Vocally, Foiled is powered mostly by the vocals of Justin Furstenfeld. The lead singer has a smooth voice which dominates each track, save “Congratulations.” On that song, he is accompanied by Imogen Heap (her album, Ellipse, was reviewed here!) and the feminine voice added to the mix shakes up the sound of the album well. Furstenfeld is generally articulate and the speed at which he delivers the lyrics on "Overweight" is actually impressive, especially that he makes the lyrics understood. The album is pretty consistently angst-filled and on Foiled, the song "Drilled A Wire Through My Cheek" is less the exception than the rule. "X Amounts Of Words," for example, has a more techno beat to it, but it is still connoting a sense of loss and emptiness in its lyrics, vocal presentation and the instrumentation than most pop-rock songs.

Lyrically, one of the most refreshing aspect of Foiled is that not all the best songs were the radio hits. Instead, the band takes its creative juices and invest them in creating an album which is diverse and packed with decent songs. While "Drilled A Wire Through My Cheek" may be dark and repetitive, it works so well because it is unsettling and lines like "I use a wallet for your mouth / So when you bite you will not bleed / I drilled a wire through my cheek / And let it down and out my sleeve" are universally disturbing. While I've never been a fan of songs that are screamed in front of electric guitars, that one works!

As well, the song "Congratulations" becomes one of the best breakup anthems in years and it is unsettling in a quieter, more melodic way. That has a very simple sense of poetry in its lines "My words they don't come out right / But I'll try to say I'm happy for you / I think I'm going to take that drive / I want to give you something / I've been wanting to give to you for years / My heart’s / My heart, my pain won't cover up / You left me. . ." ("Congratulations"). Still, anyone who has been abandoned and hurt can undoubtedly relate to the song and that gives it a strength most pop-rock songs today do not possess.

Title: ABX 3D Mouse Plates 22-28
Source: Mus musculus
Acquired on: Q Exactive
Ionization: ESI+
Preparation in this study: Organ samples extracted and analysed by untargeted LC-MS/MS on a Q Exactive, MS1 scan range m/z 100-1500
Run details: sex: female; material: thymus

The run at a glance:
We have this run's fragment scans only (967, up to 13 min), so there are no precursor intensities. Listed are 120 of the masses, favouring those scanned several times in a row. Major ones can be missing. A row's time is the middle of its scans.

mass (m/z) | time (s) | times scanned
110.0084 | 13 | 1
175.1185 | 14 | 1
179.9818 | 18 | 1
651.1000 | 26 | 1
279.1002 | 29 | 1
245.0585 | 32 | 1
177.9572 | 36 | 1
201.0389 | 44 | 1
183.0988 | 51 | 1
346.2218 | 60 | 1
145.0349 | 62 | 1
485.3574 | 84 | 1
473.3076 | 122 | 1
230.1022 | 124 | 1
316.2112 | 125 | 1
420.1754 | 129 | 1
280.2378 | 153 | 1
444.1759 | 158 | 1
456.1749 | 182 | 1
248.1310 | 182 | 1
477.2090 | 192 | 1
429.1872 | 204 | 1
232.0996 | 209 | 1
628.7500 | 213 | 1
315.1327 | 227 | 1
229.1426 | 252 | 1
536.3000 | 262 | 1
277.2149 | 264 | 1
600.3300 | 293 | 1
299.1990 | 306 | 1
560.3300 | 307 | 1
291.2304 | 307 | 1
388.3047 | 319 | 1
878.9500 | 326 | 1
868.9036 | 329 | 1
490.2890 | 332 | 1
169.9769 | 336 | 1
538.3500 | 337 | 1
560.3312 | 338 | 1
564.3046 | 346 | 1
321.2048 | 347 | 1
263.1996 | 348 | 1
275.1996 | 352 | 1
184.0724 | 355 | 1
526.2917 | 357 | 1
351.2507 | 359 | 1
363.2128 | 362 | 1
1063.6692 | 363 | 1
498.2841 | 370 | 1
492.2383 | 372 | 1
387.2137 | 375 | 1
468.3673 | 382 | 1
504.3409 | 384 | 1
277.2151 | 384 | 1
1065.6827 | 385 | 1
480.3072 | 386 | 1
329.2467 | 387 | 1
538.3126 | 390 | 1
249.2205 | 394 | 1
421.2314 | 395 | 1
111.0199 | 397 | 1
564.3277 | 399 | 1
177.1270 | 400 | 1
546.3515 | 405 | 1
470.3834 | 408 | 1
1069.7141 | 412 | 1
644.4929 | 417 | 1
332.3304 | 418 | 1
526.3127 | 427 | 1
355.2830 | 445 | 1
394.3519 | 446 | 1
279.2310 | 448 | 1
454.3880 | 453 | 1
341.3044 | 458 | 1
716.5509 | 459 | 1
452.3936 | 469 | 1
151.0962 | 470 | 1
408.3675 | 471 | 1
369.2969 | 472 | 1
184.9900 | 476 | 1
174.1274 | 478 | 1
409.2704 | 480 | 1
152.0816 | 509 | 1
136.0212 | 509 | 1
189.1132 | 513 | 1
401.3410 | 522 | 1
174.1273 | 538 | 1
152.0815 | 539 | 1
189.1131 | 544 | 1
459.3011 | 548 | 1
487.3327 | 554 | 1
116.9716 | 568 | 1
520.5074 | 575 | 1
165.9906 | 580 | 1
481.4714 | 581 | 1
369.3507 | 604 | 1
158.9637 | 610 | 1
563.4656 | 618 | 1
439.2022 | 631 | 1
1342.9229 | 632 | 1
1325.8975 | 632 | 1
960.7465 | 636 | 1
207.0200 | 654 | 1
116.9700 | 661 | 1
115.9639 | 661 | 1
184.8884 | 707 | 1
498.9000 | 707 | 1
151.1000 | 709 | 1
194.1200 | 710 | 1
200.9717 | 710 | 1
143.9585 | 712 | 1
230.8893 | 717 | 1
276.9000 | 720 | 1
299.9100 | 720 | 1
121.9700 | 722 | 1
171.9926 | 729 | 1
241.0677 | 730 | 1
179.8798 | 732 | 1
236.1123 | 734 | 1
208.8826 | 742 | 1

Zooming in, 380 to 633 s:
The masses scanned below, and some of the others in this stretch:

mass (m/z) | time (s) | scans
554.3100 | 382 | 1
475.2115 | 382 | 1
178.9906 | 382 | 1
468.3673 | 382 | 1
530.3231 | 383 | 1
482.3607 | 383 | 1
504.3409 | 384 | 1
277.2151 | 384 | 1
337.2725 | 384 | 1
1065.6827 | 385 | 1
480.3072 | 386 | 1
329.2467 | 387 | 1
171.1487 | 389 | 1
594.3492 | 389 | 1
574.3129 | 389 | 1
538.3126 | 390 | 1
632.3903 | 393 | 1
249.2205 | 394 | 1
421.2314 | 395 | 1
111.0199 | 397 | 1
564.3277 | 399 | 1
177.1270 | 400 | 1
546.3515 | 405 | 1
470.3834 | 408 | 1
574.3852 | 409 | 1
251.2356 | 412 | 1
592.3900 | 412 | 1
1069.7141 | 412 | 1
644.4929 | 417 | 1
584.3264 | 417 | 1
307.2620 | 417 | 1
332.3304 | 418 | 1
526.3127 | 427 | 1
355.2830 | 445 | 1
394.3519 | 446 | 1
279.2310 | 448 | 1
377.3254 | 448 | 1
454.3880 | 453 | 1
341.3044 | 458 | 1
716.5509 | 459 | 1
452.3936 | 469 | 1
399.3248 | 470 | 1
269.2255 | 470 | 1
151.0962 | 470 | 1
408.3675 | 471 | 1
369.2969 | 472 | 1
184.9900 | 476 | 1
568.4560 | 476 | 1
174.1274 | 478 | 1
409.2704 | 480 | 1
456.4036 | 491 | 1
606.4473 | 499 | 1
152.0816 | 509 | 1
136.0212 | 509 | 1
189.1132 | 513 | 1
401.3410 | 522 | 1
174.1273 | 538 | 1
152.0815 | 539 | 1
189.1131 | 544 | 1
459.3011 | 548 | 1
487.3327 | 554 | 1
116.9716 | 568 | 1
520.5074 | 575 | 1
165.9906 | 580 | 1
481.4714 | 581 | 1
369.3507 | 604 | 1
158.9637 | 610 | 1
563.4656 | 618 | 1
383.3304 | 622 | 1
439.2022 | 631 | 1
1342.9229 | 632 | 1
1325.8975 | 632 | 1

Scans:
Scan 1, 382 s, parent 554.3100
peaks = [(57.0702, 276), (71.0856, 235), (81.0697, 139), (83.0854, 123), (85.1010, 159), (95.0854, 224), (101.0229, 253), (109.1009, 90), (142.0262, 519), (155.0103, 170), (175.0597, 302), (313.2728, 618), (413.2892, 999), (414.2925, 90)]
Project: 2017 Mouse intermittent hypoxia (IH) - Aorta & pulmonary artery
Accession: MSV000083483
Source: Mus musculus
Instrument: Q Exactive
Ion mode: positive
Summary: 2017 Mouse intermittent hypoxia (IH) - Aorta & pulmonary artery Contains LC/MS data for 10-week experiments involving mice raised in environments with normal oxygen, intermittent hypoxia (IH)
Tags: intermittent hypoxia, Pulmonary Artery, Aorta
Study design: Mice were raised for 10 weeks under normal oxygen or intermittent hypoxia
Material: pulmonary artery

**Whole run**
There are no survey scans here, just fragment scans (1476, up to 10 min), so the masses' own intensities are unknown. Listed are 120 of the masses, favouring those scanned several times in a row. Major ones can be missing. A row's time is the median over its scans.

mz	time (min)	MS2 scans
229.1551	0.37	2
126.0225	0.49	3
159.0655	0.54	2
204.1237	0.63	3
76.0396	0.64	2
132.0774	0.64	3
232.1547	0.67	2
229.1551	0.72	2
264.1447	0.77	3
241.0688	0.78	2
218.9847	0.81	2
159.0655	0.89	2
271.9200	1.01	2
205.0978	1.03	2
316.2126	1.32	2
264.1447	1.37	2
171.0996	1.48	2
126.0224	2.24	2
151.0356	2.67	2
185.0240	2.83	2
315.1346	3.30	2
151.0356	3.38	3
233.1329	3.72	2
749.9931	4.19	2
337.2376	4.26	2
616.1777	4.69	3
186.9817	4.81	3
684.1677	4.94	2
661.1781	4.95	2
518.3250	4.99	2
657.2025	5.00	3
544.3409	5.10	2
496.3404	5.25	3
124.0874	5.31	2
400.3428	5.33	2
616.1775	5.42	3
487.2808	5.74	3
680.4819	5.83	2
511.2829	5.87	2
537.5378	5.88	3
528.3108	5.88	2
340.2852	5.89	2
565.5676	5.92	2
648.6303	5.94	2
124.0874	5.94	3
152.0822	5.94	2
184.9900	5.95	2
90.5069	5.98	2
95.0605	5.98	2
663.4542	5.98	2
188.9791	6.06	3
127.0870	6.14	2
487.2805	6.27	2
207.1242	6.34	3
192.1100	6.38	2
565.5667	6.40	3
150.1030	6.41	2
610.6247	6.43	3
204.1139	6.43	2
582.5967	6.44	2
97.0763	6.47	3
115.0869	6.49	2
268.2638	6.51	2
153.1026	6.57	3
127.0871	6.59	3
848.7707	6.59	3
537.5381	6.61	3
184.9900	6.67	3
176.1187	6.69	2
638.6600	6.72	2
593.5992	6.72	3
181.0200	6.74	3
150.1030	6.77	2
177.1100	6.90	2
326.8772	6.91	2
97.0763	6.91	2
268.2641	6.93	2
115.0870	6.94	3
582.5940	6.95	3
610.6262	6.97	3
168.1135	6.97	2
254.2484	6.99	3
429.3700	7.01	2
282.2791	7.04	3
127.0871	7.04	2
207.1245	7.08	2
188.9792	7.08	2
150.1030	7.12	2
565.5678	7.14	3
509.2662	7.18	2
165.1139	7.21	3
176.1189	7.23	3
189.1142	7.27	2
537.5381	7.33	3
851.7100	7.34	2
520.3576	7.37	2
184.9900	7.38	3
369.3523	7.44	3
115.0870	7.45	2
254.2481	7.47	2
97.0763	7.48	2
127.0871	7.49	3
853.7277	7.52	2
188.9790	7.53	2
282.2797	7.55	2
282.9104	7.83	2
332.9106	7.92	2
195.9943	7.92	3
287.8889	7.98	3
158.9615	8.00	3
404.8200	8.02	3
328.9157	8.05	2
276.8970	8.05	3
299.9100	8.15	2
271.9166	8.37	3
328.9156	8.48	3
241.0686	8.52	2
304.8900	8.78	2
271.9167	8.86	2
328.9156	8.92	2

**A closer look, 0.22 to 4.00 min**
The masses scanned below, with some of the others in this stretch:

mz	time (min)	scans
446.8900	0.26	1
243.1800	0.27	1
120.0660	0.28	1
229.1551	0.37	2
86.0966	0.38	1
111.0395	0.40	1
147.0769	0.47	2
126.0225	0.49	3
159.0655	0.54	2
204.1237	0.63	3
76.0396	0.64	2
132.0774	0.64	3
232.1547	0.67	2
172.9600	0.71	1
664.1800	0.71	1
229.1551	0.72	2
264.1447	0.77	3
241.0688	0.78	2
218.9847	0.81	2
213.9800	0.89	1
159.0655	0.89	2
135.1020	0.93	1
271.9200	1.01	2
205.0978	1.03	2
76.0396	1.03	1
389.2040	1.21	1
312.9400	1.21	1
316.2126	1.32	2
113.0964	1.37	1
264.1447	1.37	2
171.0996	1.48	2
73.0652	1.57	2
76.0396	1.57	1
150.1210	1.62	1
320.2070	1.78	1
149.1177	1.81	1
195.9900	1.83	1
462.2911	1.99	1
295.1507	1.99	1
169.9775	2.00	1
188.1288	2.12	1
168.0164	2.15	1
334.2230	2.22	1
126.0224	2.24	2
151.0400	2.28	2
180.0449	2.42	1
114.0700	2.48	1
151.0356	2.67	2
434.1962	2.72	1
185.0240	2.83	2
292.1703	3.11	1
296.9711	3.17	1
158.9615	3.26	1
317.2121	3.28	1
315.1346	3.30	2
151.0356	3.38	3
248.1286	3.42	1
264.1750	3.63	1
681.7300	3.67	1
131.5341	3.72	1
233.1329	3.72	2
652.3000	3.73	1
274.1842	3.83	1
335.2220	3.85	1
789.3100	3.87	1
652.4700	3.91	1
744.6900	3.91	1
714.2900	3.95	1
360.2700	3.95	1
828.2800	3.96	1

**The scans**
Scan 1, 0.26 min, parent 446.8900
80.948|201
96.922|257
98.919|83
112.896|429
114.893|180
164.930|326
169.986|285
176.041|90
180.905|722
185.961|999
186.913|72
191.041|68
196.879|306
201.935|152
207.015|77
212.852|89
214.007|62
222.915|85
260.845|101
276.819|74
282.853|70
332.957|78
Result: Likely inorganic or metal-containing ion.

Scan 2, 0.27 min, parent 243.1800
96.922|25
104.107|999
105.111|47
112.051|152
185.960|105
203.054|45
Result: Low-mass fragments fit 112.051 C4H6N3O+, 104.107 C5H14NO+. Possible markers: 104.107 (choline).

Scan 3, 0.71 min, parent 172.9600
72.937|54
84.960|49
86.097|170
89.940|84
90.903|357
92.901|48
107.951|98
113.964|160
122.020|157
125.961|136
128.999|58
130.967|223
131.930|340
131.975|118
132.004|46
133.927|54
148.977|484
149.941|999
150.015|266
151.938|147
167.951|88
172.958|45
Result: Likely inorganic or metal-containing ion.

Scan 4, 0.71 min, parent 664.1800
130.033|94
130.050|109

Generally, the album has a decent sense of poetics, even when it is repetitive. "Hate Me" is simple and repetitive, but it is decent because it expresses a strong emotion well. Similarly, the poetics of "I assemble all the sand that cover wedding beaches / To build a castle so your mom would have a place to stay / Behind the water slide and down the hill where heaven reaches / Land and time is left to float away (yeah) / So rest assured I have the key to every opening / To every wishing well that's deep enough to dream (dream) / I want to show you just how fascinating kissing is / When earth collides with all the space between (yeah)" ("Sound Of Pulling Heaven Down") possesses beautiful, if horrifying imagery. It is easy to hear why the band is so successful as a result.

But even after four years on the market, what is wonderful about Foiled is that it still sounds fresh and diverse and it is easy to listen to and enjoy. Anyone who likes rock and roll that is more than just a simple guitar, bass and drum band will find something to enjoy on "Foiled;" I'd even bet they would find a lot to enjoy.

The best song is "Congratulations," the low point is the less memorable "Let It Go."

For other male bands, please visit my reviews of:
Dig Out Your Soul - Oasis
A Rush Of Blood To The Head - Coldplay
By The Way - Red Hot Chili Peppers


For other music reviews, please visit my index page by clicking here!

© 2011, 2009 W.L. Swarts. May not be reprinted without permission.